Happy Anniversary, Star Trek.  Here’s to the next 50.




Summer Adventures

Late June/early July saw the Morefield clan on a loooong car trip to Missouri for Laura’s bi-annual family reunion.  To make it more manageable, we broke it up with stops along the way, notably in St Louis to see the famous Gateway Arch:


Later we took Jason to visit the St Louis Chess Club and Scholastic Center, which was really impressive compared to anything similar here in Richmond (which is, basically, zilch).  Lots of boards to play on downstairs and up, weekly classes and lectures, a nice chess-themed restaurant next door and just across the street is the World Chess Hall of Fame.  Jason was pretty excited to visit the very room he’d seen in the live stream of the US Championship back in April.




Some friendly staffers agreed to sit down for a blitz game or two with Jason, then he got a real treat when Grandmaster and four-time US Champion Yasser Seriawan showed up to join them for a few rounds of bughouse.

While this was going on, Gracie and I took a walk around the block before settling down to a game of our own at one of the tables lining the sidewalk outside the Chess Club.



From St Louis, it was on to Tan Tar-A Resorts at the Lake of the Ozarks, where apparently I was too busy relaxing to bother taking any pictures.  But anyway it was good catching up with family we hadn’t seen in quite a while, even if the temperatures were generally brutal.

On the way back, we broke up the ride again with a stopover in Louisville, KY and a trip to the Derby Museum.



After all that time behind the wheel, I was ready to chill at home, but Laura and Jason had only a day to unwind before hopping a train to Philadelphia for five days at the World Open 2016. Jason managed to win 7 of 9 games for a fourth-place finish in the Under 2000 division, and pushed his rating up to 2015, placing him at “Expert” status.

At this writing, the boys and I are gearing up for a week at Boy Scout Summer Camp, so the fun’s not over yet.  I just checked the weather forecast to make sure we won’t be melting under a hot sun, and the good news is it looks like that won’t be a big concern.  The bad news is that’s because we’re supposed to get rain 6 out of 7 days we’re there, and most of that involves thunderstorms.  Yippee.




Election 2016: America RIP



Seriously, America?  This is the  best you can do?  Donald Trump vs. Hillary Clinton?

Okay, I suppose Aliens vs Predator, Freddie vs Jason and MegaShark vs. Giant Octopus proved there are cheap thrills to be had whenever two monsters throw down, but let’s face it, what’s always missing in those conflicts is a contender to actually root for.  The fights may be spectacular, but in the end no matter which creature comes out on top, humanity’s on the losing end.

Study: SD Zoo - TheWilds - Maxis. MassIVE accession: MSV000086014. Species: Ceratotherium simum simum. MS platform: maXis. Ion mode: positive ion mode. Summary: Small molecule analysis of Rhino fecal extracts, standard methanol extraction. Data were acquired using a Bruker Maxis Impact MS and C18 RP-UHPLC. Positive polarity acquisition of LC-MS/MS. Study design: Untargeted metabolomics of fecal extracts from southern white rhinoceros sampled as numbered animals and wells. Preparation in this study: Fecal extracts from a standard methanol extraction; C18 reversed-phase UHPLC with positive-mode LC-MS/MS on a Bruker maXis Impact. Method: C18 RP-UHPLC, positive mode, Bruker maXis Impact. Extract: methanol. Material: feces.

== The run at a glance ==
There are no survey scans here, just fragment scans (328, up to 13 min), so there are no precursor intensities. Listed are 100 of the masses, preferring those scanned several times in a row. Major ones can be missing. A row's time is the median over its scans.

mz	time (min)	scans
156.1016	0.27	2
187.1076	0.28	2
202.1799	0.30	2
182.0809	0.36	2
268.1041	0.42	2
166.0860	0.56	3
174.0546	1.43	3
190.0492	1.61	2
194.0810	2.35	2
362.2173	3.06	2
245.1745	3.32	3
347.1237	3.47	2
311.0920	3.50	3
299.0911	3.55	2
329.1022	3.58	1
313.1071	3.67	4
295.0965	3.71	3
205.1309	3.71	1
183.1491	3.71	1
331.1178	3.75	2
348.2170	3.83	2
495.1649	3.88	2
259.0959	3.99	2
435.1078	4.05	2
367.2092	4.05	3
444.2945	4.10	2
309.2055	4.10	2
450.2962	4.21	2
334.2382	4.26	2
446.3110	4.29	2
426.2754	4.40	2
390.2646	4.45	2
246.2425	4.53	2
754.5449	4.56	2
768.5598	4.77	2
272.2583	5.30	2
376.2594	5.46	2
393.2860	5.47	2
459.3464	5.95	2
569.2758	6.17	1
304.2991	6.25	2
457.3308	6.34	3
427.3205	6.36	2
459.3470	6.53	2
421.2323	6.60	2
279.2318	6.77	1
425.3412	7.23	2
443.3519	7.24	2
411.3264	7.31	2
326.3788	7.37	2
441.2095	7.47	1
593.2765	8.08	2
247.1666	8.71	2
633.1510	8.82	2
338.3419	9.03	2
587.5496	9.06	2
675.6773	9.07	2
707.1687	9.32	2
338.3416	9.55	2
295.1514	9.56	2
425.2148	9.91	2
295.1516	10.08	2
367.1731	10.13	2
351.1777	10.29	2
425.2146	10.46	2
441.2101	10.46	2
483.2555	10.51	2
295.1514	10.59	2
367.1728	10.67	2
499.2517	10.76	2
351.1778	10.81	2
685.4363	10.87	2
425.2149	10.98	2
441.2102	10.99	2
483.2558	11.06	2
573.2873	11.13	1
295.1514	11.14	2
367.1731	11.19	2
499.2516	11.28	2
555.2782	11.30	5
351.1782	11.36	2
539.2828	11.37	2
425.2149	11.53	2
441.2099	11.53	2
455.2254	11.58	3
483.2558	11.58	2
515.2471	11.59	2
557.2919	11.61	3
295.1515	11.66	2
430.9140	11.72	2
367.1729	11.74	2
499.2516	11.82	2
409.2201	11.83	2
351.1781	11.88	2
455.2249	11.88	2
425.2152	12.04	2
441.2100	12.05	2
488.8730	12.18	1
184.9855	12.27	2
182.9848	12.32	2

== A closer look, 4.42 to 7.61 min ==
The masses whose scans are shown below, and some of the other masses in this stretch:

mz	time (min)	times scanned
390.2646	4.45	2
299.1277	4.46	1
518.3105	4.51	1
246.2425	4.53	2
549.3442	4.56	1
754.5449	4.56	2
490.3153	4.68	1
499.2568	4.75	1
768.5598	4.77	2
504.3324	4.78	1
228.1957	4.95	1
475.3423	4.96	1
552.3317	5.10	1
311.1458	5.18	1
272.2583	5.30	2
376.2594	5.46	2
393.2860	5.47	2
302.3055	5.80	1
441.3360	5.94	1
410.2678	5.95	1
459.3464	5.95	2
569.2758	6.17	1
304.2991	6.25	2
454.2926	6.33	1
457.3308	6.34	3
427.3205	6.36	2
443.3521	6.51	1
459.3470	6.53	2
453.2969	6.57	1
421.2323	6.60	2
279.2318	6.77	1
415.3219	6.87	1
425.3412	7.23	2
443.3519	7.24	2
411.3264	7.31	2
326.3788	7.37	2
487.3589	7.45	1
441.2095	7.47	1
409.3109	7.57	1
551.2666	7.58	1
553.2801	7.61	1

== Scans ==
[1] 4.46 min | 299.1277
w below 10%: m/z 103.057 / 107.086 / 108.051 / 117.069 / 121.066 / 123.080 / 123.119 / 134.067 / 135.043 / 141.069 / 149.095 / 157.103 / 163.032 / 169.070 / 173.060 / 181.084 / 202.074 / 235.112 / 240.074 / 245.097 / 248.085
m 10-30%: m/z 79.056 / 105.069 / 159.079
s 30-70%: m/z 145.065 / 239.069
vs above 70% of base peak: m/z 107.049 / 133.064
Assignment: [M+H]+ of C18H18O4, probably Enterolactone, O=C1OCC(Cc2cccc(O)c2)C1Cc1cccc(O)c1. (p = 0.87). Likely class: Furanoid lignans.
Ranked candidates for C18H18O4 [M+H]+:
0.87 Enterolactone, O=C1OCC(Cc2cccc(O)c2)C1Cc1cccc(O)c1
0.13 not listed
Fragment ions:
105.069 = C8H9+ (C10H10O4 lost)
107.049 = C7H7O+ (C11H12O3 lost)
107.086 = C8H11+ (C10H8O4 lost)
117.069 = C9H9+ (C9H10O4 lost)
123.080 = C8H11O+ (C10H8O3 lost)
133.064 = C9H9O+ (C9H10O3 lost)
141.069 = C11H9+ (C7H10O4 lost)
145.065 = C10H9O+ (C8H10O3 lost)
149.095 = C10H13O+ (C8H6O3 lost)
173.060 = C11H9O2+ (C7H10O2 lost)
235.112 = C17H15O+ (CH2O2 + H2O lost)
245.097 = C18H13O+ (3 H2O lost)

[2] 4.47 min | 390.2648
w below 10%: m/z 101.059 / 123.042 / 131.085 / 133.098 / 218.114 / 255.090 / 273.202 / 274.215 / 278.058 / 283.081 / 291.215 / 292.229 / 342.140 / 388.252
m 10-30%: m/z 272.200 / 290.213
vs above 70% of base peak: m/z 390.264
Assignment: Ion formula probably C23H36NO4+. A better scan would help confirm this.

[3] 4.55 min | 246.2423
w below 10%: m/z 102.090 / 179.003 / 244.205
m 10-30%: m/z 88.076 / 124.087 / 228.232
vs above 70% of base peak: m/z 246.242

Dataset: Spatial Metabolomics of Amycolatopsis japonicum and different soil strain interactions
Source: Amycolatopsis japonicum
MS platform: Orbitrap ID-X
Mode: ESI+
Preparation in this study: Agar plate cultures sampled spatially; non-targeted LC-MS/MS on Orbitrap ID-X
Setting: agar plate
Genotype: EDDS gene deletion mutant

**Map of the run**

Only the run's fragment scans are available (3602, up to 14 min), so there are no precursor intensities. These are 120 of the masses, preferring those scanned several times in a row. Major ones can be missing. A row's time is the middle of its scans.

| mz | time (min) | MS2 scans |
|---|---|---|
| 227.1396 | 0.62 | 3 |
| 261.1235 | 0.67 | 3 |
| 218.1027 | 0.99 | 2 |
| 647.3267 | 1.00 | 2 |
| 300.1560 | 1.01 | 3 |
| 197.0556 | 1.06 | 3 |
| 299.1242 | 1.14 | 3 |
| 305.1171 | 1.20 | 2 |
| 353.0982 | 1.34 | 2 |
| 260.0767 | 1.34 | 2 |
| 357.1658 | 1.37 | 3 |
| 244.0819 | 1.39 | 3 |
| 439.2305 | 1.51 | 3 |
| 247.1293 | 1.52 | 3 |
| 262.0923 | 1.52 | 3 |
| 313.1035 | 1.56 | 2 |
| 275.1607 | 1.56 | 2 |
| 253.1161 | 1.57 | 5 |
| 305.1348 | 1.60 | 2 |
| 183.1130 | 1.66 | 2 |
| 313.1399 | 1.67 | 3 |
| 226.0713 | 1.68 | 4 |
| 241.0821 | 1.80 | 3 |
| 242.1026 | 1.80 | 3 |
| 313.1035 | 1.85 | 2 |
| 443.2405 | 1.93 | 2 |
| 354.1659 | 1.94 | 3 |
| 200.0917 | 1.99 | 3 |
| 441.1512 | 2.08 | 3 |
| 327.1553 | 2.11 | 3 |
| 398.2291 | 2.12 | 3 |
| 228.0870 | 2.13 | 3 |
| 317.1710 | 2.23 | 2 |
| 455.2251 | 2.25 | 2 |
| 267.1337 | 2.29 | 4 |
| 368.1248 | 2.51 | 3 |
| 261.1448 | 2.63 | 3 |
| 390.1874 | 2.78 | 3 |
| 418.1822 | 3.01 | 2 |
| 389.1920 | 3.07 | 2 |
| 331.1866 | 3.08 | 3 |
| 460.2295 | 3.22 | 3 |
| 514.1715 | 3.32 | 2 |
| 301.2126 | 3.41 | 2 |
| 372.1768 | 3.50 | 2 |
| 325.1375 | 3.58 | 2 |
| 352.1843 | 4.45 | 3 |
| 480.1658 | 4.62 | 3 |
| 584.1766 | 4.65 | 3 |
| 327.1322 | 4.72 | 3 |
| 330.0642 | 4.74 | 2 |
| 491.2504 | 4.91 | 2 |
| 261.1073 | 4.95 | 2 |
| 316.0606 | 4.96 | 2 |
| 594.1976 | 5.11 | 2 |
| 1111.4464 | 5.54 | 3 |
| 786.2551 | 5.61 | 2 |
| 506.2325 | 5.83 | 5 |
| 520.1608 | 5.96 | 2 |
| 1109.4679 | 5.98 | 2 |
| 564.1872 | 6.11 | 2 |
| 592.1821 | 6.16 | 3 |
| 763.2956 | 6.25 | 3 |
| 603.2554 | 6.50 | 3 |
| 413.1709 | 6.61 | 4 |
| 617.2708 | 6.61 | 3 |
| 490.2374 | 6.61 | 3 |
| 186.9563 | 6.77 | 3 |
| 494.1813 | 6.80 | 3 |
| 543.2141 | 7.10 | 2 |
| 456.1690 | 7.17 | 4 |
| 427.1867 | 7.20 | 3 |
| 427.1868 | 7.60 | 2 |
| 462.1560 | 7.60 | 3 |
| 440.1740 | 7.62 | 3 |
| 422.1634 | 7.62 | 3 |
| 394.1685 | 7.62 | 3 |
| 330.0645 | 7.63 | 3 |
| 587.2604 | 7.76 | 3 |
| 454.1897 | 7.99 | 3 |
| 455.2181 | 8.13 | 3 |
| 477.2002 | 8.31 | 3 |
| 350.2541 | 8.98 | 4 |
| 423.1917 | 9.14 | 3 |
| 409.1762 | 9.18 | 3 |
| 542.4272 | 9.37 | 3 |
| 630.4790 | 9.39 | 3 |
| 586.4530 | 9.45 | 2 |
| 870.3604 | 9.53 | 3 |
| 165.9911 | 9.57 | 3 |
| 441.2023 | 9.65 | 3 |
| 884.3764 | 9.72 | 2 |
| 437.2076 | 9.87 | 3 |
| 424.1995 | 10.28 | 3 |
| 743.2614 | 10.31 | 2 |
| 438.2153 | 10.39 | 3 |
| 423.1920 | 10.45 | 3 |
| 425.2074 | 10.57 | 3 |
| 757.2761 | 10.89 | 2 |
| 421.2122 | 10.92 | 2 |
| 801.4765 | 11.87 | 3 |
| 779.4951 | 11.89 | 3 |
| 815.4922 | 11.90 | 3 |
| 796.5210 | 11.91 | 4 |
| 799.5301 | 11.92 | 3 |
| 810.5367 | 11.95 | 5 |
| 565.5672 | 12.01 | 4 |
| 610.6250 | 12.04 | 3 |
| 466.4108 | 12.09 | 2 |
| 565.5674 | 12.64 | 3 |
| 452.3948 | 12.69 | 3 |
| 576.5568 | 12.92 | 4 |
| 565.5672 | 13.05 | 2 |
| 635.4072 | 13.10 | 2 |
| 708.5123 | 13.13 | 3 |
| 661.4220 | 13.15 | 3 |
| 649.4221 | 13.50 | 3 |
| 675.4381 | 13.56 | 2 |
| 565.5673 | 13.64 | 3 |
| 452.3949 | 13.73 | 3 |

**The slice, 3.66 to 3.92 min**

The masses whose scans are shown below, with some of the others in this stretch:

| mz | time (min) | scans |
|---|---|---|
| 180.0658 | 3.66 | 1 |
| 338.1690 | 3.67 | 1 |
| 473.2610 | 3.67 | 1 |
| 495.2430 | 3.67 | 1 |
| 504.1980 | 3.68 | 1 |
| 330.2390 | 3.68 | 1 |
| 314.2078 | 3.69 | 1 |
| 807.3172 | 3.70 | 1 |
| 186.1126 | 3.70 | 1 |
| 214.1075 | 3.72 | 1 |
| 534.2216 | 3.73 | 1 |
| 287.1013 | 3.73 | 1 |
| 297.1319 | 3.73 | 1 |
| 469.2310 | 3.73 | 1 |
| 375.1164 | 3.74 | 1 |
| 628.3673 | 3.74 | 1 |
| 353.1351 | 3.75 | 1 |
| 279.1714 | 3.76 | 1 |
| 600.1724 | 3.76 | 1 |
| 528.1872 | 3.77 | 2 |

I like to consider myself an involved participant in the democratic process, having voted in every major election since 1984.  This time, though, I’ve seriously considered sitting it out, maybe just buying a bottle of bourbon on November 8 and toasting the end of the grand experiment that was the USA.  Hey, 240 years was a pretty good run, right?  But I know me, and I won’t pass up the chance to weigh in on the other issues on the ballot, so I’ll show up on Election Day, regardless.

That just  leaves the question: do I leave the “President” part of the ballot blank, or write in a name?  I’ve never done a write-in before, it might be fun.  Actually, I’m not even sure the ballots at my polling place allow for write-ins.  If I did write in a name, should I go for a fictional character?  James T. Kirk is a strong leader.  I’d consider a cartoon character, but we’ve already got one of those on the ballot.  Maybe a past, dead President?  I hear zombies are all the rage, anyway.  Laura says she’ll write in my name, explaining “If you’re elected, we both know who’ll really be President.”  Funny,  but true.

All I can say is thank heaven for Netflix and caller ID, so I have a slim shot at spending the rest of 2016 avoiding commercial television and robo-calls.  I’ll just try and pretend there’s no election happening at all.  In fact, the only thing that’s more depressing to think about than the upcoming campaign cycle is the four long years that will follow it.  As Simon and Garfunkel sang, “Any way you look at it, you lose.”



Batman 66 @ 50